Save the Date: October 12, Distinguished Lecturer Wayne D. Kaplan

The OSU Institute for Materials Research Distinguished Lecturer Series continues with a lecture given by Wayne D. Kaplan from the Technion – Israel Institute of Technology. The talk is titled “The Influence of Fields and Dopants on Grain Boundary Mobility”. It will take place in Scott Lab E100, 201 W. 19th Ave, on October 12, 2017 from 2 p.m. – 3 p.m., with light refreshments to follow.

 

Bio

 

Wayne D. Kaplan is a full professor in the Department of Materials Science and Engineering at the Technion – Israel Institute of Technology, where he holds the Karl Stoll Chair in Advanced Materials.  Kaplan currently serves as the Executive Vice President for Research at the Technion. He completed his BSc in Mechanical Engineering, and his MSc and DSc in Materials at the Technion after immigrating to Israel from the U.S. He then spent a year as a Humboldt Fellow at the Max-Planck Institute in Stuttgart Germany before joining the Technion faculty in 1995.

 

During the past 20 years Kaplan’s research activities at the Technion have focused on the structure, chemistry and energy of interfaces between metals and ceramics, with a focus on the correlation between thermodynamics (continuum) approaches and the atomistic structure and chemistry of interfaces. In addition to his fundamental research in materials science, Kaplan works on the development of electron microscopy techniques for characterization at the sub-nanometer length-scale.

 

Kaplan is the author of more than 130 reviewed and archived scientific articles, as well as two textbooks: Joining Processes and Microstructural Characterization of Materials.  In 2006 he received the Henry Taub Prize for Academic Excellence. He is a fellow of the American Ceramic Society, a member of the Israel Microscopy Society, and was an editor of the Journal of Materials Science (Springer).

 

Abstract

 

Controlling grain size is a fundamental part of Materials Science and Engineering. While the driving force for grain growth is thought to be understood, the mechanism by which grain boundaries migrate, and how microscopic parameters affect grain boundary mobility, are less understood. This presentation focuses on the mobility of grain boundaries and how dopants and external fields influence the kinetics of grain growth.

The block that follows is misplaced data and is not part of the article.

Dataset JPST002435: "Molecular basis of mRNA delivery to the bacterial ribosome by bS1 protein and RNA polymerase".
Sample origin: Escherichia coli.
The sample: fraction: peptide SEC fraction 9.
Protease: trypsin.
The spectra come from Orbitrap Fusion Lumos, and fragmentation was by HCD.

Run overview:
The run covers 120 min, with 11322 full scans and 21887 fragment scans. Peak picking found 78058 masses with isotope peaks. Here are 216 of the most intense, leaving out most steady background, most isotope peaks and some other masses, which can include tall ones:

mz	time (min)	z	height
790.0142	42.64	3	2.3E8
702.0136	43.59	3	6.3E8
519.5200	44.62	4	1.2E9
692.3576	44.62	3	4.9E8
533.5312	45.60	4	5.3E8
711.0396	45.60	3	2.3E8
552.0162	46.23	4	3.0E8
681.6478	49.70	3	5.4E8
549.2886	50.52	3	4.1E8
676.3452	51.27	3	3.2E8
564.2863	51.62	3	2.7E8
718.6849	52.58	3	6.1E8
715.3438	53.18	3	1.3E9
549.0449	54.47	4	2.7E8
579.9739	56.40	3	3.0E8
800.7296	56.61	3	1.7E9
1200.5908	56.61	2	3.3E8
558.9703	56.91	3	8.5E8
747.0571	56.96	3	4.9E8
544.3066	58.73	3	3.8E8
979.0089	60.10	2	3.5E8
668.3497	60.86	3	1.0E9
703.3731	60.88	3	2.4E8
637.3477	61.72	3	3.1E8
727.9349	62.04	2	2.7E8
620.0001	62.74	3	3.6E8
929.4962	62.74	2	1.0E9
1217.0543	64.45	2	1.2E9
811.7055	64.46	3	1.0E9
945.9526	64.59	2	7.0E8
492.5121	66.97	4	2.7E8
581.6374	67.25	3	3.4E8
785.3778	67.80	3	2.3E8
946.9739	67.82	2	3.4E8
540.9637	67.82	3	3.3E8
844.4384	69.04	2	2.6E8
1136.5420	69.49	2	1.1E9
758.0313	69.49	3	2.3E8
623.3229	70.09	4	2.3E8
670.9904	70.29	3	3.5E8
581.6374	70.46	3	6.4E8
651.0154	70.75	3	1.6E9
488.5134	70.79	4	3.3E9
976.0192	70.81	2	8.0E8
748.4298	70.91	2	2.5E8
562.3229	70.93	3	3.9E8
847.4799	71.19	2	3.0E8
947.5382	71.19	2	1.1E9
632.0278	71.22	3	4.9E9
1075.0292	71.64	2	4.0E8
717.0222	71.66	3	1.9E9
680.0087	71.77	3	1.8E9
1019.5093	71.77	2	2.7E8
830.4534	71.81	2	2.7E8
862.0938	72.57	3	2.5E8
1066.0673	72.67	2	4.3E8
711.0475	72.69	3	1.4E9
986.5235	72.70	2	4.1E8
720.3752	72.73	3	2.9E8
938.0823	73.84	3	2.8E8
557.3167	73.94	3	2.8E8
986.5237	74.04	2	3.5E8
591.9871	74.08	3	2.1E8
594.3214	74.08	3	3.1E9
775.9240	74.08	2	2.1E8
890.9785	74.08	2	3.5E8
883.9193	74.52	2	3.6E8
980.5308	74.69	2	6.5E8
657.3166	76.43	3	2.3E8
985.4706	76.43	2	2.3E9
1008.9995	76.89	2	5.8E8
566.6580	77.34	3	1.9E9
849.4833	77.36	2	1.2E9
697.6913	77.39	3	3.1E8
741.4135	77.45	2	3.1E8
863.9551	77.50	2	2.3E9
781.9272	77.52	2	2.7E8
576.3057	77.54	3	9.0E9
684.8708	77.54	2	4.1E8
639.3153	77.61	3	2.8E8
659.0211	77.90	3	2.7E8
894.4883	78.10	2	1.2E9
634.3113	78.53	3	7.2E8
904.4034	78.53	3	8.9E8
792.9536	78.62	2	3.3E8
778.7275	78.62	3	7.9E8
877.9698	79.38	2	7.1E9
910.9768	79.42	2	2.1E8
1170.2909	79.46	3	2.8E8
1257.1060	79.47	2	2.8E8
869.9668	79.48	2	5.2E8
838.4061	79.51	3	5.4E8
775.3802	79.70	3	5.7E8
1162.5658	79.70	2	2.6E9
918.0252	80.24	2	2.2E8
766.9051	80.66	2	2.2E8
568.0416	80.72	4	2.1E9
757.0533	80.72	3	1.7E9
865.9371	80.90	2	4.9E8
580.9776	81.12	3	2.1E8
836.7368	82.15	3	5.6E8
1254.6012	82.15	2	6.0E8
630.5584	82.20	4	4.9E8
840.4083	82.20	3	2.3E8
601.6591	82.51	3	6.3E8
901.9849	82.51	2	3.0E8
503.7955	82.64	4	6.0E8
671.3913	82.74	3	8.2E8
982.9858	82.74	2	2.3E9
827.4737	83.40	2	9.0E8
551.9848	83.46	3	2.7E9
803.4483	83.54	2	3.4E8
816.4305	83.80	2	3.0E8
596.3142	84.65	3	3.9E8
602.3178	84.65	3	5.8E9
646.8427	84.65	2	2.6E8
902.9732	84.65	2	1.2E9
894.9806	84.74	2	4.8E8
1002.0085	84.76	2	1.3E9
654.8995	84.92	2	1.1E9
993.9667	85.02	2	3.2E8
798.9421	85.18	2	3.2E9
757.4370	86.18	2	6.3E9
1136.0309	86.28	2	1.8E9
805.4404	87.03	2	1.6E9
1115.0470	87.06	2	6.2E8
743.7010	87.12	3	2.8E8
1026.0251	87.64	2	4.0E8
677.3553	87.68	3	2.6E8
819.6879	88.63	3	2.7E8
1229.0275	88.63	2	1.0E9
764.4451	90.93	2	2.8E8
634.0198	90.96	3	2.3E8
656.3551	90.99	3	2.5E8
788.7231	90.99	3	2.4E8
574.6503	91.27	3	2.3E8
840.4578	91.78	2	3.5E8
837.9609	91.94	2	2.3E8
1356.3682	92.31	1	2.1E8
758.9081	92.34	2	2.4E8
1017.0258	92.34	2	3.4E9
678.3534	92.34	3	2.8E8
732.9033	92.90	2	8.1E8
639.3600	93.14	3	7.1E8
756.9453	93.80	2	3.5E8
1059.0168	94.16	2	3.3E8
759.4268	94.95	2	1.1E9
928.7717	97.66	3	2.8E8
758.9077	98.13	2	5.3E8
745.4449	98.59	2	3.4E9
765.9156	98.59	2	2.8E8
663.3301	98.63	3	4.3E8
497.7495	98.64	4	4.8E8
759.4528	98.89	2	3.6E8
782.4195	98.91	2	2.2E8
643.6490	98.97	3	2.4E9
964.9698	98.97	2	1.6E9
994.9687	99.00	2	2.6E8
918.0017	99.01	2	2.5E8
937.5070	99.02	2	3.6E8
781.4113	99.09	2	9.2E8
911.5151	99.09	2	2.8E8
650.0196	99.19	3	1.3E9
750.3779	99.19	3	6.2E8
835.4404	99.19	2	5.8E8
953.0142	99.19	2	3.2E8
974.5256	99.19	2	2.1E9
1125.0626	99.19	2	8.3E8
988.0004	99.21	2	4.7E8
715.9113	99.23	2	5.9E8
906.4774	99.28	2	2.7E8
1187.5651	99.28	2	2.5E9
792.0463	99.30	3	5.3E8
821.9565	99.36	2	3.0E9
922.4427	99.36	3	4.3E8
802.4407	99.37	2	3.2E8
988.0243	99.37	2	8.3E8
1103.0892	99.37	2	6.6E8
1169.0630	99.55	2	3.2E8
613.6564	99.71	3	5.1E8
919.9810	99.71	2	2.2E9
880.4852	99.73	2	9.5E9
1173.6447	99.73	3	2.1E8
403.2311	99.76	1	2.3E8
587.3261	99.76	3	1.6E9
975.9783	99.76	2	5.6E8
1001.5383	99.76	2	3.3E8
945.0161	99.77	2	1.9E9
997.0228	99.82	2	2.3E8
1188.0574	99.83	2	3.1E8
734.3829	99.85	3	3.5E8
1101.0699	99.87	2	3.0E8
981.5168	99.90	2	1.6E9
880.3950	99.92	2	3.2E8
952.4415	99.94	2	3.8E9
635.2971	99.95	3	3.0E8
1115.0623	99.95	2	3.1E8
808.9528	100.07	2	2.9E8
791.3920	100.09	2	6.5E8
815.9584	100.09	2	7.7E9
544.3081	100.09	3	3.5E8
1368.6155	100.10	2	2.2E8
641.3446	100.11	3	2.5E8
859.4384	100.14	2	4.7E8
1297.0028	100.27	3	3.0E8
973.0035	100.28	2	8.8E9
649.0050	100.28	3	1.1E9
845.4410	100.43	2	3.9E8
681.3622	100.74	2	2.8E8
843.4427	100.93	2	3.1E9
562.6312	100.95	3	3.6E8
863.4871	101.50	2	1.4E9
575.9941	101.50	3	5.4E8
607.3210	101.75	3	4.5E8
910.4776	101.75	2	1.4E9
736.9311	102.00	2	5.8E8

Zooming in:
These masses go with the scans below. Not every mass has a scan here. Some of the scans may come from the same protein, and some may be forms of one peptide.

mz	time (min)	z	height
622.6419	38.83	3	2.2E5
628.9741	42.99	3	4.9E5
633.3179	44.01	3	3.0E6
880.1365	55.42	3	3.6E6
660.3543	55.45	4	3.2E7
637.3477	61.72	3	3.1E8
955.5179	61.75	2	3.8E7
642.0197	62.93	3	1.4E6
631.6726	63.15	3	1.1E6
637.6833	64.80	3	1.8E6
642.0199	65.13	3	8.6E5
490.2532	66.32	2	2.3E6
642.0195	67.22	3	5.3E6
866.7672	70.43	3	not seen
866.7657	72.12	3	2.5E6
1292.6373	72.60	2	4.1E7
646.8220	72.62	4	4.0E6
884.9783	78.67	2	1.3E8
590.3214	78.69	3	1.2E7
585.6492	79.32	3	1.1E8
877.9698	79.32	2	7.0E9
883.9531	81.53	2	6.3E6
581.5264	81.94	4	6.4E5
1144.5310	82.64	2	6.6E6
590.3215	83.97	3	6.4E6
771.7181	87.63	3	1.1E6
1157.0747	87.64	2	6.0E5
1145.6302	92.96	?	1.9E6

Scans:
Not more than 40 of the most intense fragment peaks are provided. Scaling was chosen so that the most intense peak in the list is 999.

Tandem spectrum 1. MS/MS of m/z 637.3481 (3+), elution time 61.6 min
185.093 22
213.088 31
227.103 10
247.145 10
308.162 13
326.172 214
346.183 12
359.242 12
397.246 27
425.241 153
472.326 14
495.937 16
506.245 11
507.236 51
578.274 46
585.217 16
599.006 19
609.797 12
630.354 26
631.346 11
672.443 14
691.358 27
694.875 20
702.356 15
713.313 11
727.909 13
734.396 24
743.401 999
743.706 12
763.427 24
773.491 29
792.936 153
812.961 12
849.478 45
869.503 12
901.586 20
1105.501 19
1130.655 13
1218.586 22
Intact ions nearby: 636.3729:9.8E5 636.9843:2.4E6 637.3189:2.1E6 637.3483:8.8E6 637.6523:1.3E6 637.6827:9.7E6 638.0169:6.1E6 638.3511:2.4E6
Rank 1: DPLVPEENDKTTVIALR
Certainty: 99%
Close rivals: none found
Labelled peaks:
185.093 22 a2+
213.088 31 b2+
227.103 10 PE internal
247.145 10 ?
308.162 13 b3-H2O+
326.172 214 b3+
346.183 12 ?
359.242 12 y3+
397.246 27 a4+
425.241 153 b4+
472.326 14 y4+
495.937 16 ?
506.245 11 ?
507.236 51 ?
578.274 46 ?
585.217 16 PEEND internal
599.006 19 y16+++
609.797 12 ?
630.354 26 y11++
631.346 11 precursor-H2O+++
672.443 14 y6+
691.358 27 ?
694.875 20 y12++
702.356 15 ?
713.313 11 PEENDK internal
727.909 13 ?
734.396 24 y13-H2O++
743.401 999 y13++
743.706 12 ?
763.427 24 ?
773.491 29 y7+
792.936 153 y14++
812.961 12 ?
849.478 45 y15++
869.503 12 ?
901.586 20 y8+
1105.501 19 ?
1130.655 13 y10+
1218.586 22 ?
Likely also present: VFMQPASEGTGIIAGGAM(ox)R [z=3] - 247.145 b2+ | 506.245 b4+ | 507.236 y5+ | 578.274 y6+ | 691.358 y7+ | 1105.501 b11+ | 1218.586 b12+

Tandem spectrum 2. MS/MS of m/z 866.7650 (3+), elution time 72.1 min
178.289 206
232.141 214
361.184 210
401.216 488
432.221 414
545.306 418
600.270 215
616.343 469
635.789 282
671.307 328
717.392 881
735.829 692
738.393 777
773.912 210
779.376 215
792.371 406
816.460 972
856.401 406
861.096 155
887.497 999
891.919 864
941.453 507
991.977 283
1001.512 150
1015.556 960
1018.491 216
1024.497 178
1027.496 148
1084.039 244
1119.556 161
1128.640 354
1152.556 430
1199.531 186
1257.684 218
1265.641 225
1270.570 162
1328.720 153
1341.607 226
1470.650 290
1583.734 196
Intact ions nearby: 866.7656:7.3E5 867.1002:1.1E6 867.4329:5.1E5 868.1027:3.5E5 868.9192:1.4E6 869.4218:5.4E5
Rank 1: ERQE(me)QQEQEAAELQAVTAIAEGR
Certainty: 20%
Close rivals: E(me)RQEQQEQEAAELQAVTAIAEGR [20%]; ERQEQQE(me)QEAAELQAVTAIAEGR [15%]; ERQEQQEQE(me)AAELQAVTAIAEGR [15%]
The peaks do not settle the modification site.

The first part of the talk will address the concept of solute-drag, where conventional wisdom indicates that moving a solute cloud with a grain boundary should either slow down grain boundary motion (e.g. Mg in Al2O3), or not affect it. Model experiments at dopant levels below the experimentally determined solubility limit clearly show that some adsorbates reduce grain boundary mobility (the accepted solute-drag effect) whereas other increase grain boundary mobility (solute-acceleration). Reasons for the varying behavior are discussed within the framework of grain boundary disconnections as the mechanism by which grain boundaries move, and current approaches to understanding Gibbsian adsorption.

 

The second part of the talk reviews model experiments designed to probe the influence of external fields on grain boundary mobility. As a model system, polycrystalline SiC underwent conventional annealing, and annealing using spark plasma sintering (SPS) without pressure, and the grain size as a function of annealing time was characterized. From these experiments, the grain boundary mobility of SiC at 2100°C under conventional versus SPS annealing was determined. SPS annealing resulted in a grain boundary mobility which is three orders of magnitude larger than that resulting from conventional annealing. This indicates that the same (or similar) mechanism which promotes rapid sintering during SPS also significantly increases the rate of grain growth. This mechanism will be discussed in light of the “solute-acceleration” effect presented in the first part of the talk.